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Released: December 16, 1967

Rating: 4.426 (average of 19 ratings)

Genre: rock

Quotable: --

Album Tracks:

  1. Armenia City in the Sky (Keen) - 3:48
  2. Heinz Baked Beans (Entwistle) - 1:00
  3. Mary Anne with the Shaky Hand (Townshend) - 2:28
  4. Odorono (Townshend) - 2:34
  5. Tattoo (Townshend) - 2:51
  6. Our Love Was (Townshend) - 3:23
  7. I Can See for Miles (Townshend) - 4:44
  8. I Can’t Reach You (Townshend) - 3:03
  9. Medac (Entwistle) - :57
  10. Relax (Townshend) - 2:41
  11. Silas Stingy (Entwistle) - 3:07
  12. Sunrise (Townshend) - 3:06
  13. Rael 1 (Townshend) - 5:44
  14. Rael 2 (Townshend) - 1:29


sales in U.S. only --
sales in U.K. only - estimated --
sales in all of Europe as determined by IFPI – click here to go to their site. --
sales worldwide - estimated --


peak on U.S. Billboard album chart 48
peak on U.K. album chart 13

Singles/Hit Songs:

  • I Can See for Miles (10/14/67) #9 US, #10 UK

Notes: The 1995 CD reissue added 9 bonus tracks: “Glittering Girl,” “Melancholia,” “Someone’s Coming,” “Jaguar,” “Early Morning Cold Taxi,” “Hall of the Mountain King,” “Girl’s Eyes,” “Glow Girl,” and an alternate version of “Mary Anne with the Shaky Hand.”


Rated one of the top 1000 albums of all time by Dave’s Music Database. Click to learn more.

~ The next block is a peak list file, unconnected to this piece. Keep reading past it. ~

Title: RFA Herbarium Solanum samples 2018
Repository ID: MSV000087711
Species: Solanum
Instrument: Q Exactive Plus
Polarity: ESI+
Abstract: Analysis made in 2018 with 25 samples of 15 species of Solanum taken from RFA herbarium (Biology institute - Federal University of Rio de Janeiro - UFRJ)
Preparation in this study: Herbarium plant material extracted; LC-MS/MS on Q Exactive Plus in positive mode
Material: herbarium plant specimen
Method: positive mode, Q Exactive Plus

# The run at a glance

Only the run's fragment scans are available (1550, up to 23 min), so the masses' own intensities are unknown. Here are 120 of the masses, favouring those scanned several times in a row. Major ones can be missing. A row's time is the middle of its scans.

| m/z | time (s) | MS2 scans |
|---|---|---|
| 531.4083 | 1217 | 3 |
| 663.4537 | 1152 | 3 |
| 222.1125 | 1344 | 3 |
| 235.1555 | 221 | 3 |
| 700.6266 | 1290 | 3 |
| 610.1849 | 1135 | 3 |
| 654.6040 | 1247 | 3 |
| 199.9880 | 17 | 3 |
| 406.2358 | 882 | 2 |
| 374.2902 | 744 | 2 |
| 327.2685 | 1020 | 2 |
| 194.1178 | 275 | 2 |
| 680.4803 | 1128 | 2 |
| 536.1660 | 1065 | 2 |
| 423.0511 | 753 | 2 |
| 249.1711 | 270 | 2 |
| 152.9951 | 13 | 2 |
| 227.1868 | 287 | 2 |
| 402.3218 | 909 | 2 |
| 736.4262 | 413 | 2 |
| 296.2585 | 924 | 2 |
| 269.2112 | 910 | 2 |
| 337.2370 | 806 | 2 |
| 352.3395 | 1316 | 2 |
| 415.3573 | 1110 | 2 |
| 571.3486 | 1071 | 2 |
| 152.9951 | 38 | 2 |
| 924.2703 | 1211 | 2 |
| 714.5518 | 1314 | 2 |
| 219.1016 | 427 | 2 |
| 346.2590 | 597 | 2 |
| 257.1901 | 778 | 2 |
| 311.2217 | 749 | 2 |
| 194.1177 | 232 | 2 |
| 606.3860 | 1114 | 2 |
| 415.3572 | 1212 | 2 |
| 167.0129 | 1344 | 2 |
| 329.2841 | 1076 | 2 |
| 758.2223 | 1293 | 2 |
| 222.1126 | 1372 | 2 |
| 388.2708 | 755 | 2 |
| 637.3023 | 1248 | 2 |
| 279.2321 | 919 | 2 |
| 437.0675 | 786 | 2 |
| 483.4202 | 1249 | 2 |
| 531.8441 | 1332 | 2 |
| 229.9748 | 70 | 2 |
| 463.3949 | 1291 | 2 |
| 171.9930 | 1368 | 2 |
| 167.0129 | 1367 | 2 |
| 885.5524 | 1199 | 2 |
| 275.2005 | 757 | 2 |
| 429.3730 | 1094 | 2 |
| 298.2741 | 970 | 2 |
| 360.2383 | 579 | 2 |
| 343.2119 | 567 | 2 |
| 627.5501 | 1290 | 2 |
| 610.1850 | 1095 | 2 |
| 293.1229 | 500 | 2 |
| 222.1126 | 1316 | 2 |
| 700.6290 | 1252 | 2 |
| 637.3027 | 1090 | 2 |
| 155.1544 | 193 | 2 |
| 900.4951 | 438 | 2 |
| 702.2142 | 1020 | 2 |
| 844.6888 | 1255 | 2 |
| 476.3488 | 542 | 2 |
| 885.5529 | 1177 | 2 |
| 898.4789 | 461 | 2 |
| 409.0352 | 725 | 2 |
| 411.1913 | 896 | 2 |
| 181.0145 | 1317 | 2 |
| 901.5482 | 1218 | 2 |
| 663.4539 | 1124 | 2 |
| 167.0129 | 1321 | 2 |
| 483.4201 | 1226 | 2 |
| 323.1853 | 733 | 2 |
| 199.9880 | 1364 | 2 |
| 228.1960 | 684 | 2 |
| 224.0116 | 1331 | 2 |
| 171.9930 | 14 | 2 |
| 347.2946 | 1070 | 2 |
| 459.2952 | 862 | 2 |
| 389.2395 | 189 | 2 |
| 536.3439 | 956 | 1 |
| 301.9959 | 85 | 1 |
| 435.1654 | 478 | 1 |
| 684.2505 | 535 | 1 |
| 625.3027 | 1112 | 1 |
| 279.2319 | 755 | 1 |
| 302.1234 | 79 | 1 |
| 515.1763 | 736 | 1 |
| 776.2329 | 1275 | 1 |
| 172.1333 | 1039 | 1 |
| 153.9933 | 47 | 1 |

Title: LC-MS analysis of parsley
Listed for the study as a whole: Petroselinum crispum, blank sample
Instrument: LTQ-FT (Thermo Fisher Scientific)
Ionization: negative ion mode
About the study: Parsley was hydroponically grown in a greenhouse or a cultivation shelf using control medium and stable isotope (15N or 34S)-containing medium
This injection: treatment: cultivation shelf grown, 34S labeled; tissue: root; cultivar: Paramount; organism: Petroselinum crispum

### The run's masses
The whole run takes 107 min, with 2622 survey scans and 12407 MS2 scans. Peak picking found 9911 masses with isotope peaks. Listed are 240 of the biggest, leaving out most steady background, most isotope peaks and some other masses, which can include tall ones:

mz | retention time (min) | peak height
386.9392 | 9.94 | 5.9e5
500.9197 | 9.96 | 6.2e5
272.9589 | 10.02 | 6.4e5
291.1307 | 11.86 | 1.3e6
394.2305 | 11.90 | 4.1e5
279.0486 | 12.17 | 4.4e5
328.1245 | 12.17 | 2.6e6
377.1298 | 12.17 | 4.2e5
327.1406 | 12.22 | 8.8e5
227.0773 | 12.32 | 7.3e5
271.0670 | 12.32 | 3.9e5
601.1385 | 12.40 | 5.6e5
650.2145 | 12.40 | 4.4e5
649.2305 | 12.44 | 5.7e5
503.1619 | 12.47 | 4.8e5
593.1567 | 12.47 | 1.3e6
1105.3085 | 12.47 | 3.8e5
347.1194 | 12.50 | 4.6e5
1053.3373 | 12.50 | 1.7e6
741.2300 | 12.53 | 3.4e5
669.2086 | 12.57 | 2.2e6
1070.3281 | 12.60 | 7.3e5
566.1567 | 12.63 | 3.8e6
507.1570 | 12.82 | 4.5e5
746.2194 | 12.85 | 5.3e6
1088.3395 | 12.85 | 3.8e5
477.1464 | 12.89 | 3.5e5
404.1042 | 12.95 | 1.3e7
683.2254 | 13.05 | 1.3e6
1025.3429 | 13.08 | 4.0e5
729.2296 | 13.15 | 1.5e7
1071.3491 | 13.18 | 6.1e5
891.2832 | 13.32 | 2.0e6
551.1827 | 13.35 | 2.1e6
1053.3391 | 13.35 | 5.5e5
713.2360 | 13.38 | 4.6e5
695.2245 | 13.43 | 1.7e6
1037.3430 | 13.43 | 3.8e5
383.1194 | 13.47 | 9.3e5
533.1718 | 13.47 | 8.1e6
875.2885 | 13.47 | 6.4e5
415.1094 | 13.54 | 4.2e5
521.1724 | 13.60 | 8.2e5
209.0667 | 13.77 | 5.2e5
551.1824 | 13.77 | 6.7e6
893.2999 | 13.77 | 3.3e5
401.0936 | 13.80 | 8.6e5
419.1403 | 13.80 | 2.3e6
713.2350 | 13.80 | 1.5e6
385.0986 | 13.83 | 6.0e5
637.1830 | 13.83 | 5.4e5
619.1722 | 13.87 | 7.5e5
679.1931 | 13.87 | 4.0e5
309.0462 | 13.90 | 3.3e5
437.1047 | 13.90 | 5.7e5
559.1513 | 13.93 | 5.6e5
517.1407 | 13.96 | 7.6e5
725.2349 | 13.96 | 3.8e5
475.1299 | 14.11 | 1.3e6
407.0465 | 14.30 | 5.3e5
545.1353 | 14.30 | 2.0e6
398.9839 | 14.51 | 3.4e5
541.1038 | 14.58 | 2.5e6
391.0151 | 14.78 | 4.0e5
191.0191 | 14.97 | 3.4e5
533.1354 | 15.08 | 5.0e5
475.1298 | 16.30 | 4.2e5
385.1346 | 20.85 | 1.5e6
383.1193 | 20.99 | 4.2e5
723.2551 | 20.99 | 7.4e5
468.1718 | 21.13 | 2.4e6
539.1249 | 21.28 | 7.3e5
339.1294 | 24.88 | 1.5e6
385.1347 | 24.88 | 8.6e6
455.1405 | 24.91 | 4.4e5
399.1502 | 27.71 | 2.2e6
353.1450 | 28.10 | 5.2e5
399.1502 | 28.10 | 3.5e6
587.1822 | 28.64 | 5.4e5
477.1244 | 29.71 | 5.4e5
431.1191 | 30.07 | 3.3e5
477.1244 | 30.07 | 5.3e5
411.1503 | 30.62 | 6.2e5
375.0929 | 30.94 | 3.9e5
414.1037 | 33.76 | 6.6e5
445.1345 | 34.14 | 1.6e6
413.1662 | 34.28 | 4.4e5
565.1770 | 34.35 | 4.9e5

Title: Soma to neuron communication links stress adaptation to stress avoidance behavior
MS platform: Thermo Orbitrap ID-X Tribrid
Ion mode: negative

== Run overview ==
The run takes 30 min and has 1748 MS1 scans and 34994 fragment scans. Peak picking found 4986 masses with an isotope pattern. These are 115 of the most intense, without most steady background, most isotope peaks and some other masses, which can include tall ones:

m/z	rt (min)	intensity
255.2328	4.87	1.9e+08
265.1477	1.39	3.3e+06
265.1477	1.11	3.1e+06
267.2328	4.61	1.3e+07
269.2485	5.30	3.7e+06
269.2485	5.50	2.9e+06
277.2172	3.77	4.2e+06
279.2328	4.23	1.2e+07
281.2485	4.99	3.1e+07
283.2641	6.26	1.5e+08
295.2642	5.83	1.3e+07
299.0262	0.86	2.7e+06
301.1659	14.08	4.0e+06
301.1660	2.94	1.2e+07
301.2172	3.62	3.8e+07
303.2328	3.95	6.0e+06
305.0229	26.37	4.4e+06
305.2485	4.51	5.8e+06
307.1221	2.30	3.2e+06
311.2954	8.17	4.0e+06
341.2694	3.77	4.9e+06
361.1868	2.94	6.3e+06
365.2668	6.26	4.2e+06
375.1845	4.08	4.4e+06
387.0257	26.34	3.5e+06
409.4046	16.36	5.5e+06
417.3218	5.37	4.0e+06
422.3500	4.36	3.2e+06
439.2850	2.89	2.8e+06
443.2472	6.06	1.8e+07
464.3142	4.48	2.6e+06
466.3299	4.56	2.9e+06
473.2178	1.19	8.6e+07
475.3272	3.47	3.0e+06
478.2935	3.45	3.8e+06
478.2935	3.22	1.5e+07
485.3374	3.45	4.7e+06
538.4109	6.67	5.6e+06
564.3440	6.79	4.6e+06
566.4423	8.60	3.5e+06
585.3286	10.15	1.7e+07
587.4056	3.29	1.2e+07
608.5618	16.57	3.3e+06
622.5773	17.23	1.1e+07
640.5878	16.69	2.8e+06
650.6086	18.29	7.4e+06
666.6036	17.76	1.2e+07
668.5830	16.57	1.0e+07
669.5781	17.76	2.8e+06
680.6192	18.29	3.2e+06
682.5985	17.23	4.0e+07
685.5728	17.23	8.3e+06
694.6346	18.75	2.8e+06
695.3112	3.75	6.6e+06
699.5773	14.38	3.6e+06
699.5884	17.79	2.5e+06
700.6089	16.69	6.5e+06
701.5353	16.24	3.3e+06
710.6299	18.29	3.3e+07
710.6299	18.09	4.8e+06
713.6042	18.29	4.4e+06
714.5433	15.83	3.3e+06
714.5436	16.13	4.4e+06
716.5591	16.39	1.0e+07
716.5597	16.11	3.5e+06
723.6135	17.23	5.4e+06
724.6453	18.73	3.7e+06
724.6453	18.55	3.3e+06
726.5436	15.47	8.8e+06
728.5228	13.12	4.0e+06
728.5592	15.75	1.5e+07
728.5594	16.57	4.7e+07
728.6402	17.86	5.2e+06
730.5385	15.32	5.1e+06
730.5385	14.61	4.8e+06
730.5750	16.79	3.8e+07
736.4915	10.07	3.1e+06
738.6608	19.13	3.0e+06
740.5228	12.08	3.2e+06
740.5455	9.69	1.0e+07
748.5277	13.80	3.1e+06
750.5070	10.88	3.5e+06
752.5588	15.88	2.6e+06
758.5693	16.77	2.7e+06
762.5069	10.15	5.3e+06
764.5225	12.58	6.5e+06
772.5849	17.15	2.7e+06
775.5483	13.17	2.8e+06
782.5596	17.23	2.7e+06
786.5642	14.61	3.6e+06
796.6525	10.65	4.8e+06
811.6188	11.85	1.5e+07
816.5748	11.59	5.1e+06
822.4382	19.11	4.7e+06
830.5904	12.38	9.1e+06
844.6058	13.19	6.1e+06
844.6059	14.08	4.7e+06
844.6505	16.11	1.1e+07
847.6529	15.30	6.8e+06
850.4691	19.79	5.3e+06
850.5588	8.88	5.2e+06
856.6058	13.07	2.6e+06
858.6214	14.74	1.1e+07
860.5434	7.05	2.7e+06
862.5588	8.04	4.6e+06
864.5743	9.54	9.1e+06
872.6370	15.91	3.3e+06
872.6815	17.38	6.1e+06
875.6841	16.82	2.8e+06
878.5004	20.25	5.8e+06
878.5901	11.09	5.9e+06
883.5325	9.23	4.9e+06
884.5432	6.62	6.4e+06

The Who Sell Out
The Who
“Pete Townshend originally planned The Who Sell Out as a concept album of sorts that would simultaneously mock and pay tribute to pirate radio stations, complete with fake jingles and commercials linking the tracks. For reasons that remain somewhat ill defined, the concept wasn't quite driven to completion, breaking down around the middle of side two (on the original vinyl configuration). Nonetheless, on strictly musical merits, it's a terrific set of songs that ultimately stands as one of the group's greatest achievements. I Can See for Miles (a Top Ten hit) is the Who at their most thunderous; tinges of psychedelia add a rush to Armenia City in the Sky and Relax; I Can't Reach You finds Townshend beginning to stretch himself into quasi-spiritual territory; and Tattoo and the acoustic Sunrise show introspective, vulnerable sides to the singer/songwriter that had previously been hidden. Rael was another mini-opera, with musical motifs that reappeared in Tommy. The album is as perfect a balance between melodic mod pop and powerful instrumentation as the Who (or any other group) would achieve; psychedelic pop was never as jubilant, not to say funny (the fake commercials and jingles interspersed between the songs are a hoot)” (Unterberger).

Review Source(s):

Related DMDB Links:

previous album: A Quick One (1967) DMDB page next album: Tommy (1969)

Last updated April 5, 2008.